There is no age restriction on the chance to make a significant contribution to our understanding of the universe. Caroline Moore, a 14-year-old from Warwick, NY, has made such a mark on astronomy with the discovery of Supernova 2008ha. Not only is she the youngest person to discover a supernova, but this particular supernova has been identified as a different type of stellar explosion.
Tag Archives | Universe
Do Vulcans live here? Planetary temperatures range from -20 °C to 160 °C (-68 °F to 320 °F). Steve Connor writes on the Independent:
The first planet with a “temperate” climate to orbit a distant star has been discovered by astronomers, who claim that the techniques used to study it will be critical in the search for Earth-like worlds beyond our own solar system.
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Corot-9b, as the planet is called, is one of more than 400 “exoplanets” found to be orbiting other stars, but it is the first one with a near-normal temperature range that can be studied as it moves across (or “transits”) the sun it orbits. “This is a normal, temperate exoplanet just like dozens we already know, but this is the first whose properties we can study in depth,” said Claire Moutou, one of the team of astronomers at the European Southern Observatory who made the discovery.
Scientists say they have confirmed that a meteorite that crashed into earth 40 years ago contains millions of different organic compounds. It is thought the Murchison meteorite could be even older than the Sun."Having this information means you can tell what was happening during the birth of the Solar System," said lead researcher Dr Philippe Schmitt-Kopplin. The results of the meteorite study are published in the Proceedings of the National Academy of Sciences.
"We are really excited. When I first studied it and saw the complexity I was so amazed," said Dr Schmitt-Kopplin, who works at the Institute for Ecological Chemistry in Neuherberg, Germany. Meteorites are like some kind of fossil. When you try to understand them you are looking back in time," he explained. The researchers says the identification of many different chemicals shows the primordial Solar System probably had a higher molecular diversity than Earth.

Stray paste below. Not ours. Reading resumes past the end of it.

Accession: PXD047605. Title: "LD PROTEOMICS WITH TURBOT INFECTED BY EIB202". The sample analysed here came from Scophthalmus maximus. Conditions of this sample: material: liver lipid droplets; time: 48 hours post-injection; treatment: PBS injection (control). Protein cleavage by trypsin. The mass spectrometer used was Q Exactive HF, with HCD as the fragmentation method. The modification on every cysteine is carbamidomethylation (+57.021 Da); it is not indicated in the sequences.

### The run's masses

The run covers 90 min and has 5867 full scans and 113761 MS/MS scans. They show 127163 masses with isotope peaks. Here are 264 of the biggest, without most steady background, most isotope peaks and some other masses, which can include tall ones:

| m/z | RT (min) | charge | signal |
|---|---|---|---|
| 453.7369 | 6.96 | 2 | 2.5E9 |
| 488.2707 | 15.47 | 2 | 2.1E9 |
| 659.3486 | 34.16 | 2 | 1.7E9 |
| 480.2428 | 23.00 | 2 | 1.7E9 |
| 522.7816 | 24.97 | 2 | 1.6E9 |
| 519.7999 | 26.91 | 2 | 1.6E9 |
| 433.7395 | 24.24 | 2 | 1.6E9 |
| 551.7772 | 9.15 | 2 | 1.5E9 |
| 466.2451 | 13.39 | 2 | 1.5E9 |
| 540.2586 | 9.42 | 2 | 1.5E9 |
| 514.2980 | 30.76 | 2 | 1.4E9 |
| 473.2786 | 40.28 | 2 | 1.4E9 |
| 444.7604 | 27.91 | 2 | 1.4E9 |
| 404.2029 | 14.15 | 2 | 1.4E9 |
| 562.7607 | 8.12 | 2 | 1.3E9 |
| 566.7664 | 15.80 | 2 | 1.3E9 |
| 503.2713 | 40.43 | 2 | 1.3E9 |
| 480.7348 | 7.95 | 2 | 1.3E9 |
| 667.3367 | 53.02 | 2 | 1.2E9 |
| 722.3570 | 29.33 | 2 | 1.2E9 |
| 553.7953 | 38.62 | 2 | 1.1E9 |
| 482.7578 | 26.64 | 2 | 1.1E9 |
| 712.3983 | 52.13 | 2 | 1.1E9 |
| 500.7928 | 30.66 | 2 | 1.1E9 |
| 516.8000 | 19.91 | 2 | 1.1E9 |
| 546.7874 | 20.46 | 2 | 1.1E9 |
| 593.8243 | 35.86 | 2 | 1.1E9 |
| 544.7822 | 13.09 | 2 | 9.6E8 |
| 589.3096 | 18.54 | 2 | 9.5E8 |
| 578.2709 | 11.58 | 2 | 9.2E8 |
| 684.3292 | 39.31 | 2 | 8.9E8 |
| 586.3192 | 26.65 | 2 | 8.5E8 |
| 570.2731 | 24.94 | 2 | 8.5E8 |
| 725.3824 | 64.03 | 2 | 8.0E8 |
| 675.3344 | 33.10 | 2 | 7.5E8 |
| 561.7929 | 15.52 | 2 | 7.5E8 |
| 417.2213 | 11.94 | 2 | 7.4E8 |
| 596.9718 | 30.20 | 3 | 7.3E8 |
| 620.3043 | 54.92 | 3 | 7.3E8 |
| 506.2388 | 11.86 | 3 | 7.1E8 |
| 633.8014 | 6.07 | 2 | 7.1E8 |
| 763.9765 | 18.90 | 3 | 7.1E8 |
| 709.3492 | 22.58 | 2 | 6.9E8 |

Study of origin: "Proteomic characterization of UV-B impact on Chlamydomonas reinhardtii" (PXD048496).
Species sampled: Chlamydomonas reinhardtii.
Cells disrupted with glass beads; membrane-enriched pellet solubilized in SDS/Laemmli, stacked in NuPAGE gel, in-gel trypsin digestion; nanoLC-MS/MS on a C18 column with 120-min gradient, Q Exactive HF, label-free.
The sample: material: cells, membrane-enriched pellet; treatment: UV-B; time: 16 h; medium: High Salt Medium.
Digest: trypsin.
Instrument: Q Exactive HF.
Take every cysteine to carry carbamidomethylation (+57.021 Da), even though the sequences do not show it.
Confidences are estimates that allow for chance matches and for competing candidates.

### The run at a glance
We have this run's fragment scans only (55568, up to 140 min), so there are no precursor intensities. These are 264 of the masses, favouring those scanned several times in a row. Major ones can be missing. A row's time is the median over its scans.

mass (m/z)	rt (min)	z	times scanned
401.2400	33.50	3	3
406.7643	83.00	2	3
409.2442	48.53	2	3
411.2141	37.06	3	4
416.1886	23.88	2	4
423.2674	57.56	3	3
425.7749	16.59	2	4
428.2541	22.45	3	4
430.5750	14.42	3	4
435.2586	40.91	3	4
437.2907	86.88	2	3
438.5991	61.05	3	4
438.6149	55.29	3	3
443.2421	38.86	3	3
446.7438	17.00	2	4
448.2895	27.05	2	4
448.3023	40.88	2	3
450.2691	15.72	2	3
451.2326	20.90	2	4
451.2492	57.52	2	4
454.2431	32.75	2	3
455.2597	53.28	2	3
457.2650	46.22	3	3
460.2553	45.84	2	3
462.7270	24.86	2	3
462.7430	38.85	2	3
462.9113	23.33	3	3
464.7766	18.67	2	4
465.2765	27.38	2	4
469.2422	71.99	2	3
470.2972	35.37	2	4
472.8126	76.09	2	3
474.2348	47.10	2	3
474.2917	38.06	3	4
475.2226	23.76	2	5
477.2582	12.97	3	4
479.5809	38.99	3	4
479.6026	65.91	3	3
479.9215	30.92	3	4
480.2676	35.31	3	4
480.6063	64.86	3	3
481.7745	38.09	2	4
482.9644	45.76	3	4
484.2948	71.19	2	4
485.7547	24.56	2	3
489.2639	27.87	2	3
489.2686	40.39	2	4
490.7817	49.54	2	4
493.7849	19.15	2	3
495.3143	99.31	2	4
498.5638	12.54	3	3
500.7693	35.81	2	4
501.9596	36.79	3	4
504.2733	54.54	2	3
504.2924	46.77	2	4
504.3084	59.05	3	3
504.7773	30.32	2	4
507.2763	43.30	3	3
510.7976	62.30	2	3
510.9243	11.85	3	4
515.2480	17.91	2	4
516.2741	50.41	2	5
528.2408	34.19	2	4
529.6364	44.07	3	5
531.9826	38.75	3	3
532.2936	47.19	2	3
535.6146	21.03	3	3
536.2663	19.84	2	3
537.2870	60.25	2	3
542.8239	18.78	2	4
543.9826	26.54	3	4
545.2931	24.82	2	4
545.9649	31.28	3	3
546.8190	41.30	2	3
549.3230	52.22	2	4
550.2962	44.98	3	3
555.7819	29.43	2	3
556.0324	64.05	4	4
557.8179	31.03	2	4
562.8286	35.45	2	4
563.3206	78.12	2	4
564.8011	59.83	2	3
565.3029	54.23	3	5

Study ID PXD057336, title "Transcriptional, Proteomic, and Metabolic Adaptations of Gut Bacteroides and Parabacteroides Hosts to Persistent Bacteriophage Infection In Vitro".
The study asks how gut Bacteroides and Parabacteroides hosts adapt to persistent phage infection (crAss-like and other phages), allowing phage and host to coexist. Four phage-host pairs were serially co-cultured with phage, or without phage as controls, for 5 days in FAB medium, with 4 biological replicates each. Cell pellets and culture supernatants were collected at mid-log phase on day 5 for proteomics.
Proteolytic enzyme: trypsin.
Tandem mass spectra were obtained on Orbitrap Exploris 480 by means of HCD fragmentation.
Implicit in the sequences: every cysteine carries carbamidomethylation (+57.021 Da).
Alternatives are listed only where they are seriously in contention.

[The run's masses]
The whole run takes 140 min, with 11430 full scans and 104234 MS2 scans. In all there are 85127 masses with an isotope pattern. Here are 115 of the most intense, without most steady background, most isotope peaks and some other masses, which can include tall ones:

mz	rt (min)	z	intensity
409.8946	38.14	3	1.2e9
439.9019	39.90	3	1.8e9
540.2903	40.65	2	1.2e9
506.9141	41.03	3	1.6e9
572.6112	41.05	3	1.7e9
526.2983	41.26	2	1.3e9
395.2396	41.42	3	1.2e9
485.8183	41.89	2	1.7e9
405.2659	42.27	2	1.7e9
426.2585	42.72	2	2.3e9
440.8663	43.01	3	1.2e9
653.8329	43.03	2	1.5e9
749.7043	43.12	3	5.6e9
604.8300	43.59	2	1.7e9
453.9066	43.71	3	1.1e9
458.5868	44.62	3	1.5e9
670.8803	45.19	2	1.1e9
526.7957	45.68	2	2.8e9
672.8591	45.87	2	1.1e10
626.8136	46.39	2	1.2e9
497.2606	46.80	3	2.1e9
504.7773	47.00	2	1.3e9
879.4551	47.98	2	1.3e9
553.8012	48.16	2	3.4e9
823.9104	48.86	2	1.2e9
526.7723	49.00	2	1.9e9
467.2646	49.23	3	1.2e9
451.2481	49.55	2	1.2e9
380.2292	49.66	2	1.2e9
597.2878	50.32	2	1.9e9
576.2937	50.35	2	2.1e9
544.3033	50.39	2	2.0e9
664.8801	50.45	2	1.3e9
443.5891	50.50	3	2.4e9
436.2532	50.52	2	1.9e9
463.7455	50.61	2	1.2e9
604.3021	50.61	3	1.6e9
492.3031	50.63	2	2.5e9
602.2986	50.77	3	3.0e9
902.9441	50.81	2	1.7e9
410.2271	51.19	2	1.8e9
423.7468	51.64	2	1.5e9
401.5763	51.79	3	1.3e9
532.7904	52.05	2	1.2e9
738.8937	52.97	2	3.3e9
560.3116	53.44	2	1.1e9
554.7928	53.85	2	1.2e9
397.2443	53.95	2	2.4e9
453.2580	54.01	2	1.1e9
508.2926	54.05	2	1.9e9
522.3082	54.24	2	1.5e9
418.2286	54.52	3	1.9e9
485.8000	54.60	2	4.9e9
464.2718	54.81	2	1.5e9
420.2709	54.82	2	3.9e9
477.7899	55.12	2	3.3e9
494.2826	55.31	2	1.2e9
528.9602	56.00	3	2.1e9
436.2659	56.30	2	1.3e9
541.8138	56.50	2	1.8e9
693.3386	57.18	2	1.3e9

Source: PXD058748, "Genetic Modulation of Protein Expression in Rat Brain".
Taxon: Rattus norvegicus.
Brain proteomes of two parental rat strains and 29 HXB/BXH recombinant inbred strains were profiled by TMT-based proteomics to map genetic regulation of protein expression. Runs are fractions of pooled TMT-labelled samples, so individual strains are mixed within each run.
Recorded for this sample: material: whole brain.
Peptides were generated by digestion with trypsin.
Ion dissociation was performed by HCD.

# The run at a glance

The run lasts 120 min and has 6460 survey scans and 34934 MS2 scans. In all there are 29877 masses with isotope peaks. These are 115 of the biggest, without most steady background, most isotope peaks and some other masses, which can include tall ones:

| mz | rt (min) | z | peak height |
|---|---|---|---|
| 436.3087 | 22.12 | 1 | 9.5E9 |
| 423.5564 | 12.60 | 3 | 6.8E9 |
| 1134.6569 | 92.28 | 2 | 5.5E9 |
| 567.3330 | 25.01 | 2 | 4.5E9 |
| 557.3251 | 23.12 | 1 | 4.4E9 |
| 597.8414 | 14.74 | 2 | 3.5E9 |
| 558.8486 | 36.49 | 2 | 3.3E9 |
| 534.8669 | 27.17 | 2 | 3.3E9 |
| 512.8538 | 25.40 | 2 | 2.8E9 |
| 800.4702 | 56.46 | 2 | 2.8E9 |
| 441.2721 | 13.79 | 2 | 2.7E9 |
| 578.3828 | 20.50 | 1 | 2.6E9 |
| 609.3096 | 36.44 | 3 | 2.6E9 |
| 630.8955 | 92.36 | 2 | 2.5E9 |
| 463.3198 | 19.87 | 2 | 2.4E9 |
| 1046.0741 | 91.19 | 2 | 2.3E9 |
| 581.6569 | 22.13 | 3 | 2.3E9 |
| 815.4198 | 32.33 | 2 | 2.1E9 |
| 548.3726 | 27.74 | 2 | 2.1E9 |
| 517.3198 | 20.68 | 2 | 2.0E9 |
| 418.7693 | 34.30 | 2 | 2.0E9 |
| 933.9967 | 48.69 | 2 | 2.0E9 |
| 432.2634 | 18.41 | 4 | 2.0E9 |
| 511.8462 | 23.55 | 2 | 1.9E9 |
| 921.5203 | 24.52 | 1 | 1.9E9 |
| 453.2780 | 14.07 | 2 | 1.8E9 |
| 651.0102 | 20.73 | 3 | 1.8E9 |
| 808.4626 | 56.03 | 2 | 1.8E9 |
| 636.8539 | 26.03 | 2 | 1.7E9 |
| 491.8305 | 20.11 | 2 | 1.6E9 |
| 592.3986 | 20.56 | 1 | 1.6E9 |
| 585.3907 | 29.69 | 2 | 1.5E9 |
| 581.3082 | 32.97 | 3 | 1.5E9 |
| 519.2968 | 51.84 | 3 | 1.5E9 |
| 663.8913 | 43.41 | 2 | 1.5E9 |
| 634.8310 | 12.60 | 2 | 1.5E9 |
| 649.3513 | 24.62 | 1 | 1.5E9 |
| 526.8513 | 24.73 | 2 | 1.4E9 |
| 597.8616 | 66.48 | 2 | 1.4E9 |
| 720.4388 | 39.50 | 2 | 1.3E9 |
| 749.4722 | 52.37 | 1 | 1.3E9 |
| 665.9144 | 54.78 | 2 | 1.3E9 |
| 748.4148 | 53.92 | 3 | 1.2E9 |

The Search for Extraterrestrial Intelligence (SETI) just announced that it is releasing all information to the public. SETIQuest.org was launched on Wednesday to facilitate the release and help coordinate an ‘army of citizen scientists’ to help search for anomalies in interstellar microwave patterns. The New Scientist reports, “SETIQuest is the product of astronomer Jill Tarter’s TED Prize wish. After being awarded the TED Prize last year, Tarter was given the opportunity to make a single wish before an auditorium full of the top names in technology and design. Tarter wished that they would “empower Earthlings everywhere to become active participants in the ultimate search for cosmic company.”
A new interactive program reveals the spectacular light show you'd see if you dared to wander close to a black hole. It demonstrates how the extreme gravity of a black hole could appear to shred background constellations of stars, spinning them around as though in a giant black washing machine. The program's creators say it could be an excellent tool to familiarise people with the weird ways that black holes warp light. "It's useful for people to play around with the parameters to study how, for instance, a black hole would distort the constellation Orion," says Thomas Müller of the University of Stuttgart in Germany.